Nantes (Nannetes), Diocese of (Nanceiensis). — This diocese, which comprises the entire depart- ment of Loire Inferieure, was re-established by the Concordat of 1802, and is suffragan of Tours. Ac- cording to late traditions, St. Clarus, first Bishop of Nantes, was a disciple of St. Peter. De la Borderie, however, has shown that the ritual of the Church of Nantes, drawn up by precentor Melius in 1263, ignores the apostolic mission of St. Clarus; that St. Peter's nail in the cathedral of Nantes was not brought thither by St. Clarus, but at a time subsequent to the inva- sions of the Northmen in the tenth century; that St. Felix of Nantes, writing with six other bishops in 567 to St. Radegond, attributes to St. Martin the chief

role m the conversion of the Nantai>5 to Christianity; that the traditions concerning the mission of St. Clarus are later than 1400. Tlie earliest list of the bishops of Nantes (made, according to Duchesne, at the beginning of the tenth century) does not favour the thesis of a bishop of Nantes prior to Constantine. The author of the Passion of the Nantes martyrs, Sts. Donatian and Rogatian, places their death in the reign of Constantius Chlorus, and seems to believe that Rogatian could not be baptized, because the bishop was absent. Duchesne believes that the two saints suffered at an earlier date, and disputes the in- ference of the ancient writer concerning the absence of the bishop. He believes that the first bishop of Nantes, whose date is certain, isDesiderius Hi'i'.',}, correspond- ent of Sulpicius Severus and St. l';iunmis of Nola. Several bishops, it is true, occupied the .see before him, among others St. Clarus and St. Similianus, but their dates are uncertain. Mgr Ducliesne considers as legendary the .St. yEmilianus supposed to have been Bishop of Nantes in Charlemagne's reign and to have fought the Saracens in Burgundy.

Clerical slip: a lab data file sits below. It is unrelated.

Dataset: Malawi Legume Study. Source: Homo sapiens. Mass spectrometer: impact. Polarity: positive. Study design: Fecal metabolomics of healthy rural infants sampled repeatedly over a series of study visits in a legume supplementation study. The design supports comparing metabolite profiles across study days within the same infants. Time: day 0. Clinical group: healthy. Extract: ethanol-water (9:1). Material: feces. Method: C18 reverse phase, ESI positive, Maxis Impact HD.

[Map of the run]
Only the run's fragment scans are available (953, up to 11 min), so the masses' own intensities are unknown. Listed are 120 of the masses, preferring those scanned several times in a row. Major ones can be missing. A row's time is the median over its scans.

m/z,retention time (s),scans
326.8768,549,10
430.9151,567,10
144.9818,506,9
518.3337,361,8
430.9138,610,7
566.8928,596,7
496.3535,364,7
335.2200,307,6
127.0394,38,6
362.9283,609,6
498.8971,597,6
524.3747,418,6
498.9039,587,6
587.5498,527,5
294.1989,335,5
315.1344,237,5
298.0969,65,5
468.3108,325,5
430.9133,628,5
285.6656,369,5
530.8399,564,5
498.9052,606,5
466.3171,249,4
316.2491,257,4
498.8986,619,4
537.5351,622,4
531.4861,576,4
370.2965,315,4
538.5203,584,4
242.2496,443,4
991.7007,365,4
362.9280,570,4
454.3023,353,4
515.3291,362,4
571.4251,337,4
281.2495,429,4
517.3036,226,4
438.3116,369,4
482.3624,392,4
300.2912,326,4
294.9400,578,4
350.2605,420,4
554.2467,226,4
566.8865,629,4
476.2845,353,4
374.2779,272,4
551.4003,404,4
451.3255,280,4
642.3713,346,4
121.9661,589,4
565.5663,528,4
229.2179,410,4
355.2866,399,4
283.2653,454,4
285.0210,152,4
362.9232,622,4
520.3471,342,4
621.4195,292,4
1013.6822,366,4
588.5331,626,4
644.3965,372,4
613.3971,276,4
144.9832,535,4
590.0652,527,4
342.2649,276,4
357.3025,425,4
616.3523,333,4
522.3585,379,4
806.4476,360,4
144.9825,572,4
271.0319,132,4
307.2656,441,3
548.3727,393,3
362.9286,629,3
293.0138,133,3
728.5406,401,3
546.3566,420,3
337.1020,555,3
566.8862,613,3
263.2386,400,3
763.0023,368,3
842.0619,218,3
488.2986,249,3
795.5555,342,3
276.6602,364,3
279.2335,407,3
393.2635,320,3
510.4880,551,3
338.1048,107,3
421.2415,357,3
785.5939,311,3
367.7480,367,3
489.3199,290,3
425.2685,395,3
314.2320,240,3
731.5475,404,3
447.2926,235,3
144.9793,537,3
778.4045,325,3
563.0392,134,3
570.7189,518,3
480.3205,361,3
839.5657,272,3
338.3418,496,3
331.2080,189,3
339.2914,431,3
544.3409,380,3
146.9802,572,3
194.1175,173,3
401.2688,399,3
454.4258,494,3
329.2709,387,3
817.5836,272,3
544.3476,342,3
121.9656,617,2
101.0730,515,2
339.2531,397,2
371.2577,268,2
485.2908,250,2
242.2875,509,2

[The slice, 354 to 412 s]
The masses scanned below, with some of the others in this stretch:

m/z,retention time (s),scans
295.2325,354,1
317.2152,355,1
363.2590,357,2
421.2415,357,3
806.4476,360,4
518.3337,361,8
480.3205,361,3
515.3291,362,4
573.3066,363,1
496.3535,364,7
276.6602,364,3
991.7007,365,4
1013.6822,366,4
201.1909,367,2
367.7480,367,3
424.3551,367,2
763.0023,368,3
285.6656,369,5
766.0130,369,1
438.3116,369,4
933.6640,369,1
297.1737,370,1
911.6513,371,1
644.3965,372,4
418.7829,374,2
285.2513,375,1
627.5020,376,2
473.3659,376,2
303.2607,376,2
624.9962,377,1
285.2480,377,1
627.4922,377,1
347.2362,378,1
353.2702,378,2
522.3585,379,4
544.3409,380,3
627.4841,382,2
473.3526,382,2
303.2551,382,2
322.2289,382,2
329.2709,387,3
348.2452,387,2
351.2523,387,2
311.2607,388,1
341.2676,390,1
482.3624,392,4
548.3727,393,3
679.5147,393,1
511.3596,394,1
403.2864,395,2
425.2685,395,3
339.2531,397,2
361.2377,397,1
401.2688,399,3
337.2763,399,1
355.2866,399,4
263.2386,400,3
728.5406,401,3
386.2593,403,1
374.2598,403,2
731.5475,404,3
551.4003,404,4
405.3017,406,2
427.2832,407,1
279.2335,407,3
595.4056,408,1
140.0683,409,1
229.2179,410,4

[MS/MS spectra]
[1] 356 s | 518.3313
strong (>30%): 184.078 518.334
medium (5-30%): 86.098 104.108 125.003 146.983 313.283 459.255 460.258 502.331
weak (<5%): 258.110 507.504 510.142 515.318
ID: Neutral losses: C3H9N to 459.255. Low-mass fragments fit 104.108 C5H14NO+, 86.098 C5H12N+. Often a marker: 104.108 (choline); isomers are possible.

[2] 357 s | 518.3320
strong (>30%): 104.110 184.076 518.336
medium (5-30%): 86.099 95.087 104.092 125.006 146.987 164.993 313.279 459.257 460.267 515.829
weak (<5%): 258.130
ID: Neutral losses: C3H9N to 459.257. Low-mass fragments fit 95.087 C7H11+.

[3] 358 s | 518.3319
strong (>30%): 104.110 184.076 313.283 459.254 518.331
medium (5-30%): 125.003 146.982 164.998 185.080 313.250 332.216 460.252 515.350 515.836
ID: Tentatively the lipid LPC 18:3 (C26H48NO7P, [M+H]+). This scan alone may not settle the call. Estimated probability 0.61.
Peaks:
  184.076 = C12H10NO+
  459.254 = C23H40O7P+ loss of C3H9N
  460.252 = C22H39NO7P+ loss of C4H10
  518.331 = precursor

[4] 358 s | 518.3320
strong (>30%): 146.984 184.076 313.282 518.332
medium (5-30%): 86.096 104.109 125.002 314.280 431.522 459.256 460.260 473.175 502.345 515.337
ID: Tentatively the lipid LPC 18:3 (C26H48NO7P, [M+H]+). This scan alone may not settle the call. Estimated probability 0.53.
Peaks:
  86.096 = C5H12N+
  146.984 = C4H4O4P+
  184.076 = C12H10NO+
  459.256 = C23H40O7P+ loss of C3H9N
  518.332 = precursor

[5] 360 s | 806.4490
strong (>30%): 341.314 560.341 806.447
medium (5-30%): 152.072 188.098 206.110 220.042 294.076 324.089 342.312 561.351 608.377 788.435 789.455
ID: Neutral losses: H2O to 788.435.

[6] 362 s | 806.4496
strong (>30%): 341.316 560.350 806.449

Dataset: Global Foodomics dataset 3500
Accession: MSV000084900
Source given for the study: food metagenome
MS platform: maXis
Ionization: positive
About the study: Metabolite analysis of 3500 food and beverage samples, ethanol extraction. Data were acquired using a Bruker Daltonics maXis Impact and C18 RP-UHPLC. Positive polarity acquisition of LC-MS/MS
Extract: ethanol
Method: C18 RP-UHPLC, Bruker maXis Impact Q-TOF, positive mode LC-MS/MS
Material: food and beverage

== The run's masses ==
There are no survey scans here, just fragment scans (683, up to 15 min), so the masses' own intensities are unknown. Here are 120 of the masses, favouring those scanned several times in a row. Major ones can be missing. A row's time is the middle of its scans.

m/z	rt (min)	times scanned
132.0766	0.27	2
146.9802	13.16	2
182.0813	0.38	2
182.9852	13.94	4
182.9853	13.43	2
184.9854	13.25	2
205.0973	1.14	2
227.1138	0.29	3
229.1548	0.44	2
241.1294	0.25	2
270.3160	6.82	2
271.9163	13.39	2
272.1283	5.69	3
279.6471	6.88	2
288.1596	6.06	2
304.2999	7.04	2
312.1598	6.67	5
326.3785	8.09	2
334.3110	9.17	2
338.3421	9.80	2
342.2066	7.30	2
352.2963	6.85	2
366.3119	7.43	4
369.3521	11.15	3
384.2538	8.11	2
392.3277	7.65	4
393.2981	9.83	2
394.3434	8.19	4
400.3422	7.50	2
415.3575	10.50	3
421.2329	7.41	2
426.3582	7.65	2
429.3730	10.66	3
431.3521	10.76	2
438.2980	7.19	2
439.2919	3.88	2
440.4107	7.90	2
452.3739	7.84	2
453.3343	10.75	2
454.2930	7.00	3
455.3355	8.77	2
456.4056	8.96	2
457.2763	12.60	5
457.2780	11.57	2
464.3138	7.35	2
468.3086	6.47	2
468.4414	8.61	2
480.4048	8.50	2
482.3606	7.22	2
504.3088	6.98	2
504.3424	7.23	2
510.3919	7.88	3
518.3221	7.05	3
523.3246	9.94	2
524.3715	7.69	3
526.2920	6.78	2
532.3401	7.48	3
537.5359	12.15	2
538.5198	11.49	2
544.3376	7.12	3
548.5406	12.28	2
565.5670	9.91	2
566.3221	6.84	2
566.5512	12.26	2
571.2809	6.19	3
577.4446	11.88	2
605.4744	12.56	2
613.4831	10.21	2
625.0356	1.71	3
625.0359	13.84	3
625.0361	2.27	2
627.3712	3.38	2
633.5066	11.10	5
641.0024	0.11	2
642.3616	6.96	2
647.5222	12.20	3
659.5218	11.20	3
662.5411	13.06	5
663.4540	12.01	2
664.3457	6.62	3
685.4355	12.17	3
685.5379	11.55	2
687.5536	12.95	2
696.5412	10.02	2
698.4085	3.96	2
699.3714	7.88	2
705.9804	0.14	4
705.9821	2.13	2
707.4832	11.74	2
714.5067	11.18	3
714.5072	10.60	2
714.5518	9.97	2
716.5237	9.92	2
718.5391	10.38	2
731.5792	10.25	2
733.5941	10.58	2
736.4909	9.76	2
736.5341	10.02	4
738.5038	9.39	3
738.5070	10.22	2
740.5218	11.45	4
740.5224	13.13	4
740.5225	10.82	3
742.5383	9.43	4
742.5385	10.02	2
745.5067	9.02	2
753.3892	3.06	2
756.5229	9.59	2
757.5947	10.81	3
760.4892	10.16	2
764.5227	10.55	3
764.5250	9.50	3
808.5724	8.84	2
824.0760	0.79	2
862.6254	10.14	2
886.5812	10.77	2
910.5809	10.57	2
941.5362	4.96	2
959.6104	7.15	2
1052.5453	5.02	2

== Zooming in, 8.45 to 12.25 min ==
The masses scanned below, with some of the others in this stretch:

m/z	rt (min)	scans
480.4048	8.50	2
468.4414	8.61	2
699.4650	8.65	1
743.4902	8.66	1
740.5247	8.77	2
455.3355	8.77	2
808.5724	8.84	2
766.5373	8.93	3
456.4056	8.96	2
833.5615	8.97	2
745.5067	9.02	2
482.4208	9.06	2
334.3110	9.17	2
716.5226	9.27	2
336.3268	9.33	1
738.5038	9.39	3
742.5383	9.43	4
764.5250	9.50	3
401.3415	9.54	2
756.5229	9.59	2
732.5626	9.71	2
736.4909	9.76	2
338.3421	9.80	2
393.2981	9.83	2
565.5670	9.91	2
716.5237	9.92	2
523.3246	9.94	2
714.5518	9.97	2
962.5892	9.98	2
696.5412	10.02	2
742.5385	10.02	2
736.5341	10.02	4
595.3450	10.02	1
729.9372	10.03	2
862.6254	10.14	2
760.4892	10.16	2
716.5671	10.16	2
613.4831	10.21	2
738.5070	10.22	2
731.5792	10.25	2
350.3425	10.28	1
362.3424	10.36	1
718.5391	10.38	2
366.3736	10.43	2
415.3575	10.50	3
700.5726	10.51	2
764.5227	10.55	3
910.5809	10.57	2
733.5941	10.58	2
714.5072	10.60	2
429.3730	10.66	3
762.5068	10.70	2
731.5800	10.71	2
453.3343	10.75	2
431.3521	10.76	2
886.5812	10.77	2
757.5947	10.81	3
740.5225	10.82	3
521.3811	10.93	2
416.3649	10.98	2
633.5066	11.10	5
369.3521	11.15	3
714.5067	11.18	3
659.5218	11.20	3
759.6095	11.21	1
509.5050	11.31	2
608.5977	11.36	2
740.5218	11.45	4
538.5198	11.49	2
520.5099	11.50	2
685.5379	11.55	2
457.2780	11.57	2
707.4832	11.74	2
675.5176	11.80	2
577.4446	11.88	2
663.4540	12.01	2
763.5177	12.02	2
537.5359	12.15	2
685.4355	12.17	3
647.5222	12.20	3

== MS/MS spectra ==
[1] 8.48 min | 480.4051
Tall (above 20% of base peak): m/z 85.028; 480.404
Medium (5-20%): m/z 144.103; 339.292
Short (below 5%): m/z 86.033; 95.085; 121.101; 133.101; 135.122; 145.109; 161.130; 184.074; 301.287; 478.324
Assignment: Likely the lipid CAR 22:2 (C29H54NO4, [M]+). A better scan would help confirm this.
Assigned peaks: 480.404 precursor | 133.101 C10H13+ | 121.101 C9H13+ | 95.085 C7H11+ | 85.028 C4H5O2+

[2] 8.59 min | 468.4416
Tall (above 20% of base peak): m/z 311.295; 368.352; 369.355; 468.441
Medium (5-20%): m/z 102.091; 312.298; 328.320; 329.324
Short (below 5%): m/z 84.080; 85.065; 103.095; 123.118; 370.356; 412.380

Among the noteworthy bishops are: St. Felix (5.50- 83), whose municipal improvements at Nantes were praised in the poems of Fortunatus, and who often mediated between the people of Brittany and the Frankish kings; St. Pacharius (end of seventh cen- tury); St. Gohard (Gohardus), martyred by the Northmen in 843, with the monks of the monastery of